VAT country by country news summary for November 2016

Sovos Tax Research Team
December 5, 2016

Welcome to our monthly summary of Value Added Tax news and insights curated and summarized by the Sovos Compliance Tax Research Team. Here is the country-by-country report for November 2016.

European Council Adopts Conclusions on Cross-Border VAT Rules

On November 8, 2016, the Council of the European Union officially adopted a set of draft conclusions on improvements to VAT rules governing cross-border transactions. As previously reported, these improvements include:

  1. Making receipt of a VAT identification number a substantive condition for an exemption on intra-Community supplies of goods;
  2. The harmonization of rules governing triangular transactions and other chain transactions;
  3. The simplification of rules governing call-off stock; and
  4. Creating a common standard for documentary evidence required to grant an exemption for intra-Community supplies.

No Agreement on European Public Prosecutor’s Office

On October 14, 2016, European Union justice ministers continued their ongoing negotiations as to the scope of a new European Public Prosecutor’s Office (EPPO), which is currently scheduled to begin work in 2019. A major sticking point is whether the EPPO will be empowered to hear cases of VAT fraud. Several member states believe that allowing the EPPO to try cases of VAT fraud would result in large-scale recovery of European funds; others believe that VAT fraud should be dealt with by national courts, as national budgets are most at risk. The debate has threatened to derail the EPPO project timeline, which requires an agreement by the end of the year.

Consultation on Electronically Supplied Publications: Results

The European Commission has released a report summarizing the results of its open consultation on VAT rates for electronically supplied publications. Approximately 94% of respondents agreed that Member States should be allowed to apply reduced VAT rates to e-books, and 88% of respondents would also extend reduced rates to e-newspapers and e-magazines. A plurality of respondents took the position that super-reduced rates and zero rates for printed publications should not be abolished.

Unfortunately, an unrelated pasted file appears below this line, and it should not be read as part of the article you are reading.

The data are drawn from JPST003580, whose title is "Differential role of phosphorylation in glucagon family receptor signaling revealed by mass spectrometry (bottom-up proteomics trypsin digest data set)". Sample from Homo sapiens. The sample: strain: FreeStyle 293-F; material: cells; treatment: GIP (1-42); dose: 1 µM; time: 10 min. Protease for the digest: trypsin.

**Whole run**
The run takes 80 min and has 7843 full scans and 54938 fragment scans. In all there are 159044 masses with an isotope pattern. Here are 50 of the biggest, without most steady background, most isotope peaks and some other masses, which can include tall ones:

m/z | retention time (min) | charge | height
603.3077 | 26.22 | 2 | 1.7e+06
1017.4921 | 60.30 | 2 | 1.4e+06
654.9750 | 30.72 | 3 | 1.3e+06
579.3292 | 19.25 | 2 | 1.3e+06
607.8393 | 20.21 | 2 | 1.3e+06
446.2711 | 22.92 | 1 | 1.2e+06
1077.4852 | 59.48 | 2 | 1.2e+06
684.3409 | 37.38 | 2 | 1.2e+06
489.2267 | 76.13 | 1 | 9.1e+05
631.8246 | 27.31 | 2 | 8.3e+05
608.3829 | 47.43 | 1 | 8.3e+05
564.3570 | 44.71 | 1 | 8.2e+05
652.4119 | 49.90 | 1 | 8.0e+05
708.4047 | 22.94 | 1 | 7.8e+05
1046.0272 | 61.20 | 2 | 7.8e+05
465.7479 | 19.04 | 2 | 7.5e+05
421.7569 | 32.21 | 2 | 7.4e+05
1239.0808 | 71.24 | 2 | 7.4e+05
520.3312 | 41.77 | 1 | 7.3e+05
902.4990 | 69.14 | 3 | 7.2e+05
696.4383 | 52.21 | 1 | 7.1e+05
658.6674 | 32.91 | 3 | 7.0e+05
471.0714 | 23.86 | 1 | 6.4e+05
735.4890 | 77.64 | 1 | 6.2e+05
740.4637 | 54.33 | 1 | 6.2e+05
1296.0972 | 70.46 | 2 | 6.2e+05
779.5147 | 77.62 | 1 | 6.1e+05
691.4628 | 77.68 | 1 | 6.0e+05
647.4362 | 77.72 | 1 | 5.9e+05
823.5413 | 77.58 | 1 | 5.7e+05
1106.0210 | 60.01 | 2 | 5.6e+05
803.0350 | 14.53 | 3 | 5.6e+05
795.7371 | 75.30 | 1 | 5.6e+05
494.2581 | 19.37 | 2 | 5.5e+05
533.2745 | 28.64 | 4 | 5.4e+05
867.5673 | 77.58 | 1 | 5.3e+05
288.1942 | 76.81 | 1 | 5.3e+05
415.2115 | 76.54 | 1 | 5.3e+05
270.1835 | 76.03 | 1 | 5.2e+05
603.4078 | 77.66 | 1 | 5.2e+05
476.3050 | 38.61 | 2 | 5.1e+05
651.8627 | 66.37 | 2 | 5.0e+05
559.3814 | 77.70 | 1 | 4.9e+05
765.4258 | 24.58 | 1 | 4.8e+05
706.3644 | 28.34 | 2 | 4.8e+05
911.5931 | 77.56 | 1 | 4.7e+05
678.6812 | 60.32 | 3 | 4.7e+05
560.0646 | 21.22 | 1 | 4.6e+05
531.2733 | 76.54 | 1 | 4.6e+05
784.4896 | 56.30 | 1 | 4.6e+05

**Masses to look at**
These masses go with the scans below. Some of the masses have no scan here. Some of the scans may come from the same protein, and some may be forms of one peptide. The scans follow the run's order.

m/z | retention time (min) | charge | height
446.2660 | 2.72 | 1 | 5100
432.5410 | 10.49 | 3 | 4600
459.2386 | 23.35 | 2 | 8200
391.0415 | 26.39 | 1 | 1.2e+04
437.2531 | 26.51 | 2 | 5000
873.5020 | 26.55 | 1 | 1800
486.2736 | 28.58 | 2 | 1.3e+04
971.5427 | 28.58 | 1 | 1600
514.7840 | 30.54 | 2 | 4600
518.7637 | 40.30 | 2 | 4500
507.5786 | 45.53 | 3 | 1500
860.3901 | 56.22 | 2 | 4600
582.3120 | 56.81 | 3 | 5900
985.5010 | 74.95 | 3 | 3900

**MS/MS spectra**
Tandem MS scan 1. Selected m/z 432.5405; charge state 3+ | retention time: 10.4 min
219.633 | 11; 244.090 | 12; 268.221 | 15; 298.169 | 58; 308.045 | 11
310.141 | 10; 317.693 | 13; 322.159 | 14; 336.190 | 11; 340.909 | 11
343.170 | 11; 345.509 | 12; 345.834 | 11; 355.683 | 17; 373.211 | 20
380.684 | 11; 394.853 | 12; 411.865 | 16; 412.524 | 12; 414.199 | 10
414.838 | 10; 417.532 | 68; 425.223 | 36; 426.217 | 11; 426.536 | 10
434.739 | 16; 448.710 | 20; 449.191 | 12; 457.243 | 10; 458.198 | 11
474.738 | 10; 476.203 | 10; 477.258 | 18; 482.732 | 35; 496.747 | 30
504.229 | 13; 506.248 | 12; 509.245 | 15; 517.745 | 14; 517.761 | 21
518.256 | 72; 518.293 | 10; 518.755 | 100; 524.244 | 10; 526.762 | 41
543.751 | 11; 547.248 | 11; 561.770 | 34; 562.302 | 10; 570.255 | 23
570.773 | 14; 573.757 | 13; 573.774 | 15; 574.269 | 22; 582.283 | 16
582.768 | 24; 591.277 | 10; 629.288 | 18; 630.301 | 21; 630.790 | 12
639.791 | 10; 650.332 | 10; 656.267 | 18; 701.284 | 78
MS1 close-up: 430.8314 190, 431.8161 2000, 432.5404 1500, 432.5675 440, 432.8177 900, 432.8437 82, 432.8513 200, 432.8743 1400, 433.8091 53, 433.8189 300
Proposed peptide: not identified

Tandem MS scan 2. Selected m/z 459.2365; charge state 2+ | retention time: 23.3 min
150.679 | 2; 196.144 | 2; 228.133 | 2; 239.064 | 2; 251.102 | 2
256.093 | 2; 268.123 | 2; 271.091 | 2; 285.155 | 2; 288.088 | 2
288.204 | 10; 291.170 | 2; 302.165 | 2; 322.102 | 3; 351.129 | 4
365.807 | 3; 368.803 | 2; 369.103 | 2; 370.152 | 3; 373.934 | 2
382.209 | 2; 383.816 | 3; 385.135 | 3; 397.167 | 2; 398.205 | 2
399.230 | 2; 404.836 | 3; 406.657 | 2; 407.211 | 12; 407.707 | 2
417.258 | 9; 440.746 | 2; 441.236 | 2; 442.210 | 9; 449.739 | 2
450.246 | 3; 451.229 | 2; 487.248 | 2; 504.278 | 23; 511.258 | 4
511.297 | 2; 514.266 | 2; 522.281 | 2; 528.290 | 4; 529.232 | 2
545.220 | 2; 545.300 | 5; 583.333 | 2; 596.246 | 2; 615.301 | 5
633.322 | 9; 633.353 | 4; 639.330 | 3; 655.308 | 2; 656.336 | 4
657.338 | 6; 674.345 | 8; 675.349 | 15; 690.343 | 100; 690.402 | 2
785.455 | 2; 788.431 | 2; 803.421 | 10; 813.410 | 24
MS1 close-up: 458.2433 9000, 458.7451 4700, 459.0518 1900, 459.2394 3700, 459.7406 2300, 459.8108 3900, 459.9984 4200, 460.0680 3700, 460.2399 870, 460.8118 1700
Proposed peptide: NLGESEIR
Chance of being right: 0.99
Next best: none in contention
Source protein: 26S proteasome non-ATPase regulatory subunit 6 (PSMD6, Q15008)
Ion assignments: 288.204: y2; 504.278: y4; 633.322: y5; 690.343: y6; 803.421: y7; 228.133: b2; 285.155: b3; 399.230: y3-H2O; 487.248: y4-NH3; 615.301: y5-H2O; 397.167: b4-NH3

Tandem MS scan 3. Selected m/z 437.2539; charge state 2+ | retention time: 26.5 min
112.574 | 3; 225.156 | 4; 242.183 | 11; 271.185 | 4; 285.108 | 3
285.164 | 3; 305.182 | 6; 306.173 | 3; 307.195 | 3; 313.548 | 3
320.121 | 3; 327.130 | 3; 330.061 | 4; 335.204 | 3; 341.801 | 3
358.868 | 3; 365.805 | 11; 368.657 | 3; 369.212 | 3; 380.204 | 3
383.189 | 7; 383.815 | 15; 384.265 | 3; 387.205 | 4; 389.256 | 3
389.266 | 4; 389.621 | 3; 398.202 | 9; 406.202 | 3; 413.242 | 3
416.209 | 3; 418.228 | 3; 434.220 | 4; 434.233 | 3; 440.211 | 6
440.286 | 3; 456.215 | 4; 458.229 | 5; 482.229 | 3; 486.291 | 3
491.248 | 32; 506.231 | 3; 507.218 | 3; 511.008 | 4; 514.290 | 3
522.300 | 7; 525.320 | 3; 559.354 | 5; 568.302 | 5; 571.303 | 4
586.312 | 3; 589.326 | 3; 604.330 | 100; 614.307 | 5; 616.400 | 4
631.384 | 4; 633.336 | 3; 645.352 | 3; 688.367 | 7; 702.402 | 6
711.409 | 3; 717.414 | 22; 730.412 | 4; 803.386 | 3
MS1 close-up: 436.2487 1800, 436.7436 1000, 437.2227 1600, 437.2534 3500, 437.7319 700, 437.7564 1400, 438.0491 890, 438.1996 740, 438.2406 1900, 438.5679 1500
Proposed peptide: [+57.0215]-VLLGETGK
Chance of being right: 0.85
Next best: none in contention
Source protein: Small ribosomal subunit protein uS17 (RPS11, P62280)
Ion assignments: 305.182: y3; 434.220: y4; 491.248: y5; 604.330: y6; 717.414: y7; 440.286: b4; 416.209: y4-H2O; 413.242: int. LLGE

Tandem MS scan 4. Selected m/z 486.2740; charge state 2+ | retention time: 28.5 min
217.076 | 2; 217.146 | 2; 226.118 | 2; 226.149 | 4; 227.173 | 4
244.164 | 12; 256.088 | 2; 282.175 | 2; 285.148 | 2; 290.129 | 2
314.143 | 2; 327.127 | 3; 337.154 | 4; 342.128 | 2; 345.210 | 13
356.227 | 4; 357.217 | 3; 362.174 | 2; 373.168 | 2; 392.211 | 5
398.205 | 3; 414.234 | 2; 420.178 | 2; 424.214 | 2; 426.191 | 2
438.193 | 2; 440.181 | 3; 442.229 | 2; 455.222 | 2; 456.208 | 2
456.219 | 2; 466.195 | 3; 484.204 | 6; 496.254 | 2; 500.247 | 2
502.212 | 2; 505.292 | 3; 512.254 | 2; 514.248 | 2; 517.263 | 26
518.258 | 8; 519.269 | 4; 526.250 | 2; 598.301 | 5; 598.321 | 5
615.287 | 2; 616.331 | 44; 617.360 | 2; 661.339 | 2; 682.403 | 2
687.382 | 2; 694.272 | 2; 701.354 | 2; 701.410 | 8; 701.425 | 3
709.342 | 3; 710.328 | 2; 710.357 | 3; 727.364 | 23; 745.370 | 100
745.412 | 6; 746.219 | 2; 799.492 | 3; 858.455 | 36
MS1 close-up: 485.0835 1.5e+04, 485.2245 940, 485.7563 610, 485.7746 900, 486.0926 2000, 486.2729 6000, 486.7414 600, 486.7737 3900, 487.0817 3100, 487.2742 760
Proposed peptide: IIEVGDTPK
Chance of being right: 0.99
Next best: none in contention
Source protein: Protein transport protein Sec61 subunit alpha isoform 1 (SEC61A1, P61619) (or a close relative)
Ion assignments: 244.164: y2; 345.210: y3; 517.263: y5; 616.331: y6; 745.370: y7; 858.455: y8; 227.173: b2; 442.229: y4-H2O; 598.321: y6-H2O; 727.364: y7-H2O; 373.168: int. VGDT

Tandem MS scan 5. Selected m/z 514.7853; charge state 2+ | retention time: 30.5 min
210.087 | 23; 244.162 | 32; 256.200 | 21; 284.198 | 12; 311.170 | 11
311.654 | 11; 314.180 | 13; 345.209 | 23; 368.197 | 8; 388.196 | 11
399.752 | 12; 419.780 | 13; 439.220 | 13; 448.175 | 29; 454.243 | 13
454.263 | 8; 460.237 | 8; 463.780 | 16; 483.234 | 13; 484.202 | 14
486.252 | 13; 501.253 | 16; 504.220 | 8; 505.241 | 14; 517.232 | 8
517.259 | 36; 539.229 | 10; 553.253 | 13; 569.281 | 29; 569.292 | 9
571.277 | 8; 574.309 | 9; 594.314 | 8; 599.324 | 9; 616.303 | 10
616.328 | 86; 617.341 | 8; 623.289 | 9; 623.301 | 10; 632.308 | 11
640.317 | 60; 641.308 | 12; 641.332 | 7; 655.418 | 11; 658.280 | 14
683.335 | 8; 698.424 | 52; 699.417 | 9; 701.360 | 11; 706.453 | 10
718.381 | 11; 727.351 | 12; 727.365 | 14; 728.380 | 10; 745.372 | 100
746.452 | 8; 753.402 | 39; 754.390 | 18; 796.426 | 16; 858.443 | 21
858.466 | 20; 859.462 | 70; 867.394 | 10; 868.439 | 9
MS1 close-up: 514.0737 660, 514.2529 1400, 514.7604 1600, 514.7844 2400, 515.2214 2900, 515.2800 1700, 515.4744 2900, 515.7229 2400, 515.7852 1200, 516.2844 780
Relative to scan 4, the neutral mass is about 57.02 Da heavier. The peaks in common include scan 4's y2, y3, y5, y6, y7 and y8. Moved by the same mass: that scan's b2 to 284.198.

The VAT treatment of e-books has been a point of contention in recent years, with several Member States arguing that e-books should not be taxed differently from printed material. Currently, Member States must apply a standard rate to all electronically supplied publications.

Belgium: Lower House Considers VAT Reduction on Certain Housing

On November 10, 2016, the Belgian Chamber of Representatives sent to the Council of States proposed law 2118, which would amend Royal Decree 20 of 1970 to set a reduced rate of 6.0% on sales of construction services purchased by the elderly, in order to ease the financial burden of remaining in one’s home in old age. Specifically, the bill provides for the reduced rate up to a transaction value of €15,000 on renovation services for residences 10 years old or newer.

The theory underlying the rate reduction is that more favorable VAT treatment will incentivize planning for one’s housing requirements in old age. In support of the measure, the bill cites the increasing share of Belgium’s population which the elderly comprise and the aging housing stock in Belgium as compared to other European nations.


2017 Instrastat Thresholds Published
The National Statistical Institute published an order on October 14, 2016 for the following 2017 Intrastat thresholds:

  1. For dispatches – BGN 240,000 (approximately EUR 123,000); and
  2. For arrivals – BGN 410,000 (approximately EUR 210,000).

The thresholds for declaring statistical value under the Intrastat system for 2017 will be as follows:

  1. For dispatches – BGN 11,700,000 (approximately EUR 5,982,000); and
  2. For arrivals – BGN 5,600,000 (approximately EUR 2,863,000).

Deduction of Input VAT for Mixed Use Motor Vehicles
The European Commission has rejected a Bulgarian request for authorization to introduce a VAT derogation whereby taxable persons using certain motor vehicles for both business and private use would be allowed to deduct 50% of the input VAT regardless of the actual amount of private use of the motor vehicles.

In a letter dated June 30, 2016, the EU Commission stated that the optional introduction of the restriction of the right to deduct VAT will continue unequal treatment of certain business assets and will not simplify the collection of VAT. In an interview with Capital newspaper published November 8, 2016, the Bulgarian Minister of Finance stated that at this stage there are no plans for the submission of a new request for a derogation.